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Retirees weigh up renovation vs relocation

By Mike Wheatley | April 20, 2015

The decision on whether to renovate or relocate in retirement can be complex and emotional. A recent report revealed that as people edge towards retirement age, the more they value the emotional connection to their home rather than the financial value.


Image credit: Werner22Brigitte via


The Merrill Lynch and Age Wave report asked 3,600 people if they planned to stay in their homes after retirement. 36 percent of those surveyed said that they would. Most respondents planned to stay put because they felt a strong connection to their home and their neighborhood, and had relatives and friends living in the area. This echoes a recent report from Bankrate that showed as people approach retirement age, they become less enthusiastic about relocating.

Reports have shown a lack of affordable housing options for baby boomers, and a lack of overall housing inventory remains a problem in many areas of the country. These factors, paired with an emotional attachment to a home, means many close to retirement age are choosing to stay put and renovate their homes. The remodeling industry is seeing an increase in business, though many nearing retirement age are choosing to focus on small remodeling projects.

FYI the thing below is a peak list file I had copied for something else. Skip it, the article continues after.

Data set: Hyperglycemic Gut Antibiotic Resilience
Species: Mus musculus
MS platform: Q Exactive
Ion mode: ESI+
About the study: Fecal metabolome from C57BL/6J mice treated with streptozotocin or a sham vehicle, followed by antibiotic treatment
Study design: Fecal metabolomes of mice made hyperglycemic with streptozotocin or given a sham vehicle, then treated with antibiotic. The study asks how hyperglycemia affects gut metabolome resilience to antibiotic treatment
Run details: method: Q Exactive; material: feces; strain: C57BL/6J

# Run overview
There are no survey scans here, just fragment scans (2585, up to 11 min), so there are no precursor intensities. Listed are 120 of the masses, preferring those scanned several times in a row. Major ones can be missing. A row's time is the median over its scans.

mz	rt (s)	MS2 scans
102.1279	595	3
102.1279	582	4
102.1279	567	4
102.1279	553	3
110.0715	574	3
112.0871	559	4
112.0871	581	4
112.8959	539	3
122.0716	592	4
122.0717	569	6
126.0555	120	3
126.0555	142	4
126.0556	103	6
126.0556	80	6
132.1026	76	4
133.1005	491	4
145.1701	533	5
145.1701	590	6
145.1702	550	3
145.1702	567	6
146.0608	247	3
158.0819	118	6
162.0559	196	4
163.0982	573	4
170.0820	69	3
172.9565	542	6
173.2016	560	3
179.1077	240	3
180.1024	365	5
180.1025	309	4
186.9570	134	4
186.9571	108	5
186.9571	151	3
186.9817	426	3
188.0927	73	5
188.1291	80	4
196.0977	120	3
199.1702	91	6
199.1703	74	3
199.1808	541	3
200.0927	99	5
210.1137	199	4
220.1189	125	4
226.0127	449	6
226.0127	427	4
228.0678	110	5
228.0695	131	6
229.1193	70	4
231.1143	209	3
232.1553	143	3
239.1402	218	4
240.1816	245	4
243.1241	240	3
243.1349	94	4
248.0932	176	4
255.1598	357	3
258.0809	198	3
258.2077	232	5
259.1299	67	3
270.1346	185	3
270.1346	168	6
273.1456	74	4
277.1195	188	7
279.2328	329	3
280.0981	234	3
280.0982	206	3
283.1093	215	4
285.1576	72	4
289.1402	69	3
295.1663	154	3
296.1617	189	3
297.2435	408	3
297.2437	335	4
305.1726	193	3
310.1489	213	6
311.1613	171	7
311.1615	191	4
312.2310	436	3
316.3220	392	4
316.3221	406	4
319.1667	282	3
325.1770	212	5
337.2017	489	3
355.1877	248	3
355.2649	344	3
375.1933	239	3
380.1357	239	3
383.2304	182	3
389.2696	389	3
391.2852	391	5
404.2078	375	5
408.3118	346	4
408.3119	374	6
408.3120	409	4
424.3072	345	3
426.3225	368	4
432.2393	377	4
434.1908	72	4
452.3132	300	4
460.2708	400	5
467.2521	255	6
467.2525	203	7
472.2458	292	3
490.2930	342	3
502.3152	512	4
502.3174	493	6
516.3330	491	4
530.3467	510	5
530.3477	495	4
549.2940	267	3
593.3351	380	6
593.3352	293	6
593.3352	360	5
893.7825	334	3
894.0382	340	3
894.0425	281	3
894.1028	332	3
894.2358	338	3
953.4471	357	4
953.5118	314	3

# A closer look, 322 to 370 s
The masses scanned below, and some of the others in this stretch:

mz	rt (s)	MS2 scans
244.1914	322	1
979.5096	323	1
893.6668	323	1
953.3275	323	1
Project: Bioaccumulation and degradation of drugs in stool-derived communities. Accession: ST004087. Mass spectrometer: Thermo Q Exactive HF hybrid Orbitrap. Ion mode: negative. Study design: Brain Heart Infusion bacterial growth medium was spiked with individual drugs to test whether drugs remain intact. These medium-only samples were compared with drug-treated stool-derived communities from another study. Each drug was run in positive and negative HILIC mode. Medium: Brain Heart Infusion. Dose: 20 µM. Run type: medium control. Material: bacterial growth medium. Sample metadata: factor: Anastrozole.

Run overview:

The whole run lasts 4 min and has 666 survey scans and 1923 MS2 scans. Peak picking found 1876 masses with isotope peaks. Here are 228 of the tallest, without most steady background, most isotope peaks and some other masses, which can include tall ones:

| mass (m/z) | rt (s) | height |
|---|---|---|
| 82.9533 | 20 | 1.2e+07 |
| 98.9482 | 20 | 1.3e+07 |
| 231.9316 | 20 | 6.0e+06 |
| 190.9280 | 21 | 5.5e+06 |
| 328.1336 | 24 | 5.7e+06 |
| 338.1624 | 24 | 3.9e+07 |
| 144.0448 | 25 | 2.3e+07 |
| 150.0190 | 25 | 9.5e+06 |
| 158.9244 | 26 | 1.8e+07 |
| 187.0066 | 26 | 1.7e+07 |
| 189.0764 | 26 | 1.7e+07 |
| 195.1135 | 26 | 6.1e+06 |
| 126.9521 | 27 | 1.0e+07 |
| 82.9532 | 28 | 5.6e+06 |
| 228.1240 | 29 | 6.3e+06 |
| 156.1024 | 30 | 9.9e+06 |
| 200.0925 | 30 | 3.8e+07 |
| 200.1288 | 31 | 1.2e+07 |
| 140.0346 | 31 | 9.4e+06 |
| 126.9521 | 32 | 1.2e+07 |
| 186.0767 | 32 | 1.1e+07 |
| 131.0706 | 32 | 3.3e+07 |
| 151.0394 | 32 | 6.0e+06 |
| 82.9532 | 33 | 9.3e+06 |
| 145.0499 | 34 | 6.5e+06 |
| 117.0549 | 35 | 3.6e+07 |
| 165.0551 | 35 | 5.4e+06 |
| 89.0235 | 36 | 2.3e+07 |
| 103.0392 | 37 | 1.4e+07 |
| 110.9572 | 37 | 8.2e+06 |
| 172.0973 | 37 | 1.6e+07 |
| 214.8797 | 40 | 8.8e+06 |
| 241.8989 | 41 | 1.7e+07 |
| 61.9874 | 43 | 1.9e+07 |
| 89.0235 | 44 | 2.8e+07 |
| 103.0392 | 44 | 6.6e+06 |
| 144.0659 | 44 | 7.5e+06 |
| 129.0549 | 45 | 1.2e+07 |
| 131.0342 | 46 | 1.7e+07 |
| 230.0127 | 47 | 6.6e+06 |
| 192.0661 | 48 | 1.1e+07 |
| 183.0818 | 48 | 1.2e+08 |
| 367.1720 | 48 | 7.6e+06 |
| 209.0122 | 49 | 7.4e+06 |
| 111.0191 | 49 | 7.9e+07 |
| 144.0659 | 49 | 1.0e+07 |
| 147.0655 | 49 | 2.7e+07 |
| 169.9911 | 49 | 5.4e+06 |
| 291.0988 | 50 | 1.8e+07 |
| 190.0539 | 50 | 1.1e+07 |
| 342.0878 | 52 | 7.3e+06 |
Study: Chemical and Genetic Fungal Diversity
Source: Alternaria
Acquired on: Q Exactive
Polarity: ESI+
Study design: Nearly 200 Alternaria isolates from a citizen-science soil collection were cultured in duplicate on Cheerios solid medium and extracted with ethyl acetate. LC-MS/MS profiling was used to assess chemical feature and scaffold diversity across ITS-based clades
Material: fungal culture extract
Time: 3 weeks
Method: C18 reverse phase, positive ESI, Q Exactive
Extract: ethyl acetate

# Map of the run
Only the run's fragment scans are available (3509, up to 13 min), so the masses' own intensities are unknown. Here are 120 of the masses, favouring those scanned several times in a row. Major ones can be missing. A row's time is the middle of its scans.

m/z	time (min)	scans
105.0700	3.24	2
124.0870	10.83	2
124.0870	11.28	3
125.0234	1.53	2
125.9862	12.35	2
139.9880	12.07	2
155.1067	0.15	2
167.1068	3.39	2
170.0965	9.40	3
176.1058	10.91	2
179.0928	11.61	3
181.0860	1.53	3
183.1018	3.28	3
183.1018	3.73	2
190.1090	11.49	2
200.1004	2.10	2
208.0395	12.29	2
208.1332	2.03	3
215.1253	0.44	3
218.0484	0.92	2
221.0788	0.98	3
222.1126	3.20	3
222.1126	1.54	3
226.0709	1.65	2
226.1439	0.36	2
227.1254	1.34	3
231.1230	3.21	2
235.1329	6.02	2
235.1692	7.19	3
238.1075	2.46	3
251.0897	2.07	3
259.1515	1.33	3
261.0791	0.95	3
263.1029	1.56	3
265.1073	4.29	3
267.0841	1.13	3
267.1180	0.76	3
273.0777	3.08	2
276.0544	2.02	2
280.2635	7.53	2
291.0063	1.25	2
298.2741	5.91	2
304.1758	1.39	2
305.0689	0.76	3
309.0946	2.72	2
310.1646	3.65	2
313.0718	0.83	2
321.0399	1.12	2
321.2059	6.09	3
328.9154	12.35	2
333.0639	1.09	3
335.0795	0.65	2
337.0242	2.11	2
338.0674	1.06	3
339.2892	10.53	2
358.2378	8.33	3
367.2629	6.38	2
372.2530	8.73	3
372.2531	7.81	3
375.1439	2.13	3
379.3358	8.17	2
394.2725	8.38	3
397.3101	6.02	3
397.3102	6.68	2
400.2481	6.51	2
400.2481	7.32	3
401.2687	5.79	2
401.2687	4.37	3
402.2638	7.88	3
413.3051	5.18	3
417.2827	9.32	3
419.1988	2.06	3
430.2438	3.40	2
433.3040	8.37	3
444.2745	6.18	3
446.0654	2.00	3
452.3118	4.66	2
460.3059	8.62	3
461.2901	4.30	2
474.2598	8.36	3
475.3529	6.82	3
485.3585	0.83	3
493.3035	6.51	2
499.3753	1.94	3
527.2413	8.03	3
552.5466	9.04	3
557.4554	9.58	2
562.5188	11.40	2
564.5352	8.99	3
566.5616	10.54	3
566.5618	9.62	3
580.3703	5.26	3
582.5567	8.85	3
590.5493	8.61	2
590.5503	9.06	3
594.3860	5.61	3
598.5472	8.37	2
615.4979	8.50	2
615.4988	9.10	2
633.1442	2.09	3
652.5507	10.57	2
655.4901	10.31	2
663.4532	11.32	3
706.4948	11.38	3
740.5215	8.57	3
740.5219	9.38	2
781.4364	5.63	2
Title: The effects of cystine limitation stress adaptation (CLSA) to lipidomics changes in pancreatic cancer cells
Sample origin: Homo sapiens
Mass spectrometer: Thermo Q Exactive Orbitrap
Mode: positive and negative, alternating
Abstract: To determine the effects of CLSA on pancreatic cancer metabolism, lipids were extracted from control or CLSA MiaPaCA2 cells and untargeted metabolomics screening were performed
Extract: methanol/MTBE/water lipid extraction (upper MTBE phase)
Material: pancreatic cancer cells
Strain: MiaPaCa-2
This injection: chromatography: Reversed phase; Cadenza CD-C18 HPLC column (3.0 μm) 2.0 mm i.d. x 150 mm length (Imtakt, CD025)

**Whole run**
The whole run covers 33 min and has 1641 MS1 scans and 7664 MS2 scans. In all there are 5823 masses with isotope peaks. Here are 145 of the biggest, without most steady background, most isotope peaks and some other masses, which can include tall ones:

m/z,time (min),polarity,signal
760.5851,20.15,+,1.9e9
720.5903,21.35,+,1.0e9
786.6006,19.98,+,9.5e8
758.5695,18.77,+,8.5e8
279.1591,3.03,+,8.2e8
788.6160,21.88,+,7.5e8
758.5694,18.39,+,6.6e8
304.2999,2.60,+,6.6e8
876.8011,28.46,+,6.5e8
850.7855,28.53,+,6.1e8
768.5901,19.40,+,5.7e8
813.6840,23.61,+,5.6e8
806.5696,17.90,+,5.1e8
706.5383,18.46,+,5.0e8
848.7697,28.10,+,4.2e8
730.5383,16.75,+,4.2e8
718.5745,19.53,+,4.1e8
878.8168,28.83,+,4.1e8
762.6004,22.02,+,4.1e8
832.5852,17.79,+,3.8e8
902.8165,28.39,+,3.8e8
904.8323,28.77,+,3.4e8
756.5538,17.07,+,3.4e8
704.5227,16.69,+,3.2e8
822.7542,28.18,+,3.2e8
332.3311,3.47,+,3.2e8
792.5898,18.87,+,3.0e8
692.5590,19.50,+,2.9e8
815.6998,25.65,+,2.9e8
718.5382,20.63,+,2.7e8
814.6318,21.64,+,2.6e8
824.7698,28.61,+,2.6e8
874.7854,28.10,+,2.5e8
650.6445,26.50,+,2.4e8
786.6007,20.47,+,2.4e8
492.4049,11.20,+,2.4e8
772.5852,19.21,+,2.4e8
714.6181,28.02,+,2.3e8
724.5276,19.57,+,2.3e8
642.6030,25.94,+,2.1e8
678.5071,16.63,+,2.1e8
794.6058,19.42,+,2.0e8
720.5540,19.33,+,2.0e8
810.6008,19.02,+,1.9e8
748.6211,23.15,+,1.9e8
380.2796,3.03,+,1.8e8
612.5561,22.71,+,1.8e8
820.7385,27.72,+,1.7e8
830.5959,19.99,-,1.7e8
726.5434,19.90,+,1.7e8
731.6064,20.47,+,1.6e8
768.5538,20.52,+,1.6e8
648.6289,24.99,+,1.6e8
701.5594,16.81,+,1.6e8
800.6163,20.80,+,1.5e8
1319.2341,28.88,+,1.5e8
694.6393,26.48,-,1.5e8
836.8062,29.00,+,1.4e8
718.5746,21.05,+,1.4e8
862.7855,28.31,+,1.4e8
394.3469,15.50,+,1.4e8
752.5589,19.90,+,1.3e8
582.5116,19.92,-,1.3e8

Still, the decision to remodel can be stressful and emotional, so experts suggest a disciplined approach.

"Write down your wish list," says Kevin Anundson, president of the National Association of the Remodeling Industry. "Decide how much you want to spend and see how far down [on the list] you can get. Pretend like you've got all the money in the world," he adds. "How would you change your house? That really frees up the mental limits you put on yourself."

After meeting with remodeling experts, architects, real estate pros, and financial advisors, these remodeling guidelines should be considered:

  • Think about how long you plan to stay in the home and spend the money that's comfortable to continue to enjoy living there.
  • Consider the potential consequences of the remodeling plan, so remodelers don't have to go back and fix previous jobs.
  • Talk to a local real estate professional who knows the neighborhood and can advise on features that are currently in demand for potential buyers.
  • Focus on features that will improve the curb appeal and the overall value of the home.
Mike Wheatley is the senior editor at Realty Biz News. Got a real estate related news article you wish to share, contact Mike at [email protected].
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